Charles Lenox sold pies to Harvard undergrads but had a far greater value to their professors
Charles Lenox, “laborer,” died in 1852 in his house in Harvard Square a rich man – by some accounts, the wealthiest Black man of his time in all of Massachusetts. And yet today, he is totally forgotten. How had he built his fortune? And why would Cambridge forget such a success story?
Lenox’s success – and also, probably, a reason for his obscurity – hinged on his connection to Harvard. His first appearance in Harvard-related literature occurs in The Rebelliad, a popular mock-heroic poem written by a student soon after an epic food fight that broke out in 1818 in University Hall. The writer assumed that any Harvard reader would recognize this scene in the Yard:
Hallow’d and bless’d be the Liberty Tree:
Where Lenox his pies, ‘neath its shelter hath vended,
We Sophs have assembled, and sworn to be free.
As always, Harvard students were a linchpin of Cambridge’s economy. Lenox and his pies were the equivalent of the food trucks found on the science plaza today. But these pies also connect Lenox to an important element of his story: his sister.
Lenox had an advantage over most Black people in Massachusetts of his time in that he was raised by his own parents among his own siblings. Many Black men, women and children living in Cambridge and the rest of New England had been ripped by enslavers from their families in either Africa or the Caribbean to live alone or in very small groups in white households. Even children whose parents lived in New England were often separated from their mothers by the age of 4 to be trained for work in white households; this cruel practice continued after legal slavery ended in the 1780s in Massachusetts if towns deemed Black parents unable to support their children.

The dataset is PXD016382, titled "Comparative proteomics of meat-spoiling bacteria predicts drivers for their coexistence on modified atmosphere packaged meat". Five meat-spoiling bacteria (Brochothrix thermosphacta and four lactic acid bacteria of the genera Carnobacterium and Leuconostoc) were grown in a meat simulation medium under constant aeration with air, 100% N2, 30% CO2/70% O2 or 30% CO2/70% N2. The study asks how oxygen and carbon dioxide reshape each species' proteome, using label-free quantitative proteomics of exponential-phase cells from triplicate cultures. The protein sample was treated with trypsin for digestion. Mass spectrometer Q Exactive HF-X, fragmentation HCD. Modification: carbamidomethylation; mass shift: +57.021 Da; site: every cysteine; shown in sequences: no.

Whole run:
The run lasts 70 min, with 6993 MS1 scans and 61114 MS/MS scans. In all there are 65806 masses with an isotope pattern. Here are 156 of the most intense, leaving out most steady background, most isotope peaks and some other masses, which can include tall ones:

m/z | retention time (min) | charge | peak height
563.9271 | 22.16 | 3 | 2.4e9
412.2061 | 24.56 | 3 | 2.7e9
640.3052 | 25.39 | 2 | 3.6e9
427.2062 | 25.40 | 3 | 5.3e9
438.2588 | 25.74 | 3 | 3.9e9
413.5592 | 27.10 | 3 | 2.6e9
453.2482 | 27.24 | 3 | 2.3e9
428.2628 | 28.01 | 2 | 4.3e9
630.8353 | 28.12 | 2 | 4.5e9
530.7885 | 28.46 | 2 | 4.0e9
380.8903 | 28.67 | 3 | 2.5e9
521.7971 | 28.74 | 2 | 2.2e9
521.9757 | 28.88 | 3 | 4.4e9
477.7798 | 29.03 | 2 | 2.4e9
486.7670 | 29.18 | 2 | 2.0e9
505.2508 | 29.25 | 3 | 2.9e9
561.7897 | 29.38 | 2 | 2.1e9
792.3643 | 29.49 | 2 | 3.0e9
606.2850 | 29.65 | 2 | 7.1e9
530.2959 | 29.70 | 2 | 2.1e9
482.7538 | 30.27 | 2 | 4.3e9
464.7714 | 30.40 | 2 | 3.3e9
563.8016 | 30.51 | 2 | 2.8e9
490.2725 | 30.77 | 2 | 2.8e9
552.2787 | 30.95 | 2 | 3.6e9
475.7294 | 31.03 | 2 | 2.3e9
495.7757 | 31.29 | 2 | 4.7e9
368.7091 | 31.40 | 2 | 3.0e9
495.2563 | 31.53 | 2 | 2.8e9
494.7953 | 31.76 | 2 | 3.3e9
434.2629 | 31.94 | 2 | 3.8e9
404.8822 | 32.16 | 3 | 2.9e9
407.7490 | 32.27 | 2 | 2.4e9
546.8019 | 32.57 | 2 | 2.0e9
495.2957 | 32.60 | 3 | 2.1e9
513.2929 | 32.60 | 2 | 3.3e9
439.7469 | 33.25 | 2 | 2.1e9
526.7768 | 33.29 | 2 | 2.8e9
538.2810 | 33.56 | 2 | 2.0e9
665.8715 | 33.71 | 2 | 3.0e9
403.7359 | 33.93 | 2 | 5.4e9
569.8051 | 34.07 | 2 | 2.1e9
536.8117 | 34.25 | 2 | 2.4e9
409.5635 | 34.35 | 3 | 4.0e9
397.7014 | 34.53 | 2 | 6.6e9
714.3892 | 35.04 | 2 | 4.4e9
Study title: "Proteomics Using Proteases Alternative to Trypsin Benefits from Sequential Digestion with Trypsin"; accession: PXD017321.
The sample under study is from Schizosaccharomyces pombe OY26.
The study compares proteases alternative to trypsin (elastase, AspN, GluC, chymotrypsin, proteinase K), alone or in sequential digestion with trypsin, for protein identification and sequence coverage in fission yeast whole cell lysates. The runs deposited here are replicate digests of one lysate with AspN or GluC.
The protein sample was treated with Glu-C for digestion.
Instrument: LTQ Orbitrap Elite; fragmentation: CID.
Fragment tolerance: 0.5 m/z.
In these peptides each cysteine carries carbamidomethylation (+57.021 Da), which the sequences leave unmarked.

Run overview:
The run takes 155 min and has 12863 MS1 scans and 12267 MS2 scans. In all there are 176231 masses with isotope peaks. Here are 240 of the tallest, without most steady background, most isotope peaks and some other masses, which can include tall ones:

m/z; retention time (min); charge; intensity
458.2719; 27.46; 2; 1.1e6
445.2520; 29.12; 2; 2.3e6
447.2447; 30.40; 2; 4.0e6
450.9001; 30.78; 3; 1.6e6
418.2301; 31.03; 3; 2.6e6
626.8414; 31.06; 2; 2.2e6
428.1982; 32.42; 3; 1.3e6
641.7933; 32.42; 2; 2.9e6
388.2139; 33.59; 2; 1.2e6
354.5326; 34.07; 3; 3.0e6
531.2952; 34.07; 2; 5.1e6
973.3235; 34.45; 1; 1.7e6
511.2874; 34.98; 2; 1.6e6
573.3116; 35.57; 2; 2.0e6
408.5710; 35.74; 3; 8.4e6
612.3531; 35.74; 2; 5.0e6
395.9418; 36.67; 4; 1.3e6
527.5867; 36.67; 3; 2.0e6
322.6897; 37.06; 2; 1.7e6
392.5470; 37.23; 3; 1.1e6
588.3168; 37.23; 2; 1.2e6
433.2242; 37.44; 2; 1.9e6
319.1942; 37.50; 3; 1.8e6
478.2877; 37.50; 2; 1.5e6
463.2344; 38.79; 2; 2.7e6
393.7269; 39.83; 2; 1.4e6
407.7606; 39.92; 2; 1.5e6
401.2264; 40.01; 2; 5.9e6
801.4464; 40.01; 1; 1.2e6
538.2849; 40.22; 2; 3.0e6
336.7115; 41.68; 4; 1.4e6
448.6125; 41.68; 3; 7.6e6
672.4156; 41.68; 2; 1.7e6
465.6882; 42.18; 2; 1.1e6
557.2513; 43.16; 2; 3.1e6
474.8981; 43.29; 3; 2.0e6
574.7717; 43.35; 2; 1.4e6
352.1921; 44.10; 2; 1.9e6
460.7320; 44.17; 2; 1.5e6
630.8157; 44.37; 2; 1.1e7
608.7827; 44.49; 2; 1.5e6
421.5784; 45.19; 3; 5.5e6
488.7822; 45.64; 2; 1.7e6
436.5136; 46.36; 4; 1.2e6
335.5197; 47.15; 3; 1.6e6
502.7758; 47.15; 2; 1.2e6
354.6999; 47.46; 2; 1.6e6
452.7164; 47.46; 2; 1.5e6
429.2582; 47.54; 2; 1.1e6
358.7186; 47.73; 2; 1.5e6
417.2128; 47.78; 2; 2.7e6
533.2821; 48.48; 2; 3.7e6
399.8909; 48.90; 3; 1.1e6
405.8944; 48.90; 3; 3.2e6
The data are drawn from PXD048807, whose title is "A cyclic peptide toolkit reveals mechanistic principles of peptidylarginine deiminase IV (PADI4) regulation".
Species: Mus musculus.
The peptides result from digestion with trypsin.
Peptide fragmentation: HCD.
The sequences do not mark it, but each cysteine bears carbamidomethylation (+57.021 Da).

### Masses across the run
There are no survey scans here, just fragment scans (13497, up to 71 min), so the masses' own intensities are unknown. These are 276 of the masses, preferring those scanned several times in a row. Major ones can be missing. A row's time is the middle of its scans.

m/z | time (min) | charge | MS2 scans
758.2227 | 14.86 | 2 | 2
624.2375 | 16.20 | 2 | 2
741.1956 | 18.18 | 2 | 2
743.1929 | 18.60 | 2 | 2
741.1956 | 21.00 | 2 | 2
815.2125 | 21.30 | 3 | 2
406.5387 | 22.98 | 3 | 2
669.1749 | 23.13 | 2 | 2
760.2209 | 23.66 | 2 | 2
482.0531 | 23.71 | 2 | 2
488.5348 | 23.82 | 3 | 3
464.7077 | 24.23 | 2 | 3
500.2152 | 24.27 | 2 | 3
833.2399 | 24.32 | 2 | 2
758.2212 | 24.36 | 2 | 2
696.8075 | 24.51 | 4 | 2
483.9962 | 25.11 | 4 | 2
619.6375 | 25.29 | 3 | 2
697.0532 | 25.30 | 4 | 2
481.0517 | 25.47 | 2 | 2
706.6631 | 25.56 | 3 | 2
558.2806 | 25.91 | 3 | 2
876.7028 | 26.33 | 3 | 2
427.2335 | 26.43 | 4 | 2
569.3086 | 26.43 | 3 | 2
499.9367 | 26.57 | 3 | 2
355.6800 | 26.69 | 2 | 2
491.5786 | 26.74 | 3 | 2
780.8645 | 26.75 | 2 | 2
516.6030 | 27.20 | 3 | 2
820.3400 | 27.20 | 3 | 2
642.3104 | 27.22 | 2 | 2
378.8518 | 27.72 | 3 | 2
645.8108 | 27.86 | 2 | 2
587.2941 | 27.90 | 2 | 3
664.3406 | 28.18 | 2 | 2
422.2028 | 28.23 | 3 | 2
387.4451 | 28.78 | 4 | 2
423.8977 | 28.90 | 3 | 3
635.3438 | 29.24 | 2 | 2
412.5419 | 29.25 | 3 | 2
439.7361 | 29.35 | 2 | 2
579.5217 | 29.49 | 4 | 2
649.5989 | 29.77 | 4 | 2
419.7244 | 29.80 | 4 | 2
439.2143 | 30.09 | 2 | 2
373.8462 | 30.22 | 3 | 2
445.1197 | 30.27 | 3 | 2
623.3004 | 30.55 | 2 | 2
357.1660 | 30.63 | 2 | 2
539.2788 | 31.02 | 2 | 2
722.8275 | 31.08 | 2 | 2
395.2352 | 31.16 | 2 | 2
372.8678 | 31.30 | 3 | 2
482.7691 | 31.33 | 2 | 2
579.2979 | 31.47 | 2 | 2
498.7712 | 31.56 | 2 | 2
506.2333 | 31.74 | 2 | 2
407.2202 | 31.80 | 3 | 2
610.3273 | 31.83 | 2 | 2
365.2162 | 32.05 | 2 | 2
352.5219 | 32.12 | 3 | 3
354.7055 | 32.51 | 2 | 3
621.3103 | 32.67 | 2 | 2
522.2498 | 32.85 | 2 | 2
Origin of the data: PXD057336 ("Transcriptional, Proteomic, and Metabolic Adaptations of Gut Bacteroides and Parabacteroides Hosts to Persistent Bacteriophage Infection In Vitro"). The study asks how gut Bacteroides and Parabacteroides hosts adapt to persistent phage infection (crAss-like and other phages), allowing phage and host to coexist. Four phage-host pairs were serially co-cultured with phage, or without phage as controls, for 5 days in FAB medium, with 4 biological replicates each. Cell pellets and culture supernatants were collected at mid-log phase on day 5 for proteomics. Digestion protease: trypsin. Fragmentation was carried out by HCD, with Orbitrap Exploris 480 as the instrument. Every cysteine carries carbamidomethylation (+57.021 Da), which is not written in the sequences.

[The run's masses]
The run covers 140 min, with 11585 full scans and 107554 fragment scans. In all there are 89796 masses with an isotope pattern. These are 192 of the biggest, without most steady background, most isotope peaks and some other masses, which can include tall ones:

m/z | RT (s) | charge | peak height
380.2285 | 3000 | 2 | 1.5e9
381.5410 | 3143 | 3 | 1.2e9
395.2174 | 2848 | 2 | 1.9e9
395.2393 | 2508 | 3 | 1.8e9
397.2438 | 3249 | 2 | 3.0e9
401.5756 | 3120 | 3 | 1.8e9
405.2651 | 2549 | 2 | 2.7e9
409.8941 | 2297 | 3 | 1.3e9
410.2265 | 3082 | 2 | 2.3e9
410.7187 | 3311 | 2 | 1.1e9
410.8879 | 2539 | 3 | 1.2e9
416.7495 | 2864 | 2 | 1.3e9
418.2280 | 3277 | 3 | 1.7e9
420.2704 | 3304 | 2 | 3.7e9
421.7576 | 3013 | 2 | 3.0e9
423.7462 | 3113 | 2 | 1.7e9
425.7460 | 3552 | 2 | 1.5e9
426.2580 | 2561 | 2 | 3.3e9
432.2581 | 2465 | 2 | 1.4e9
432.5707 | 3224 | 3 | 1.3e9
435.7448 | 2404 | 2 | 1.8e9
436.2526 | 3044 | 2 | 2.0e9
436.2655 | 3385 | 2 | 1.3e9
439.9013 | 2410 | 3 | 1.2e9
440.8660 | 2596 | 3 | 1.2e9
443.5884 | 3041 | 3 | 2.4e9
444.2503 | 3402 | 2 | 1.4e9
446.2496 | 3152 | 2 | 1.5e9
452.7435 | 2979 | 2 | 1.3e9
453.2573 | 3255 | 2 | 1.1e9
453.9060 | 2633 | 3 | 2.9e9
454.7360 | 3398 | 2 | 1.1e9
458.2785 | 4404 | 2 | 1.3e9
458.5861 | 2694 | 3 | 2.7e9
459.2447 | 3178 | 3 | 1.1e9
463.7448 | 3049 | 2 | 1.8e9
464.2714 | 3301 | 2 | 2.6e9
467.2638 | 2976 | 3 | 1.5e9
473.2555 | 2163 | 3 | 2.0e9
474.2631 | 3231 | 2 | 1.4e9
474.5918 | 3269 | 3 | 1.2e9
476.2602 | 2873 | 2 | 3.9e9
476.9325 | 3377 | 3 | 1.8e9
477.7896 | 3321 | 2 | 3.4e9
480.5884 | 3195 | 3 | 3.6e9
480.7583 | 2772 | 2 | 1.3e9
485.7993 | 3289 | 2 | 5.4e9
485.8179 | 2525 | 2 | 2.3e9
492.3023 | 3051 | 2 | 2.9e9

It’s not known how Cornelius and Susannah Lenox, Charles’ parents, put the money together – some probably came from Cornelius’ Revolutionary War service – but they owned their own home in Newton. They and their children maintained close ties to each other, even as they fanned out over Eastern Massachusetts. Charles or his wife, Cinthia, probably baked his Harvard Yard pies, but they may also have been supplied by his younger sister, Nancy, and her husband, John Remond; before her marriage, Nancy was known as a talented baker and, after marrying in 1807, she and John built up one of the largest restaurant and catering businesses in the Northeast at Hamilton Hall in Salem.
Although selling pies probably produced the seed money, pies alone would not build Lenox’s fortune. The next clue to his financial success comes from Edward Everett, writing in the 1850s about his undergraduate years, which started in 1807: “One or two persons got their living about college as general boot-blacks. Charles Lennox [sic], a respectable colored man, became in this way, I have heard, the richest man of his complexion in the State. He used to bring in his bill so much for brushing bootes.”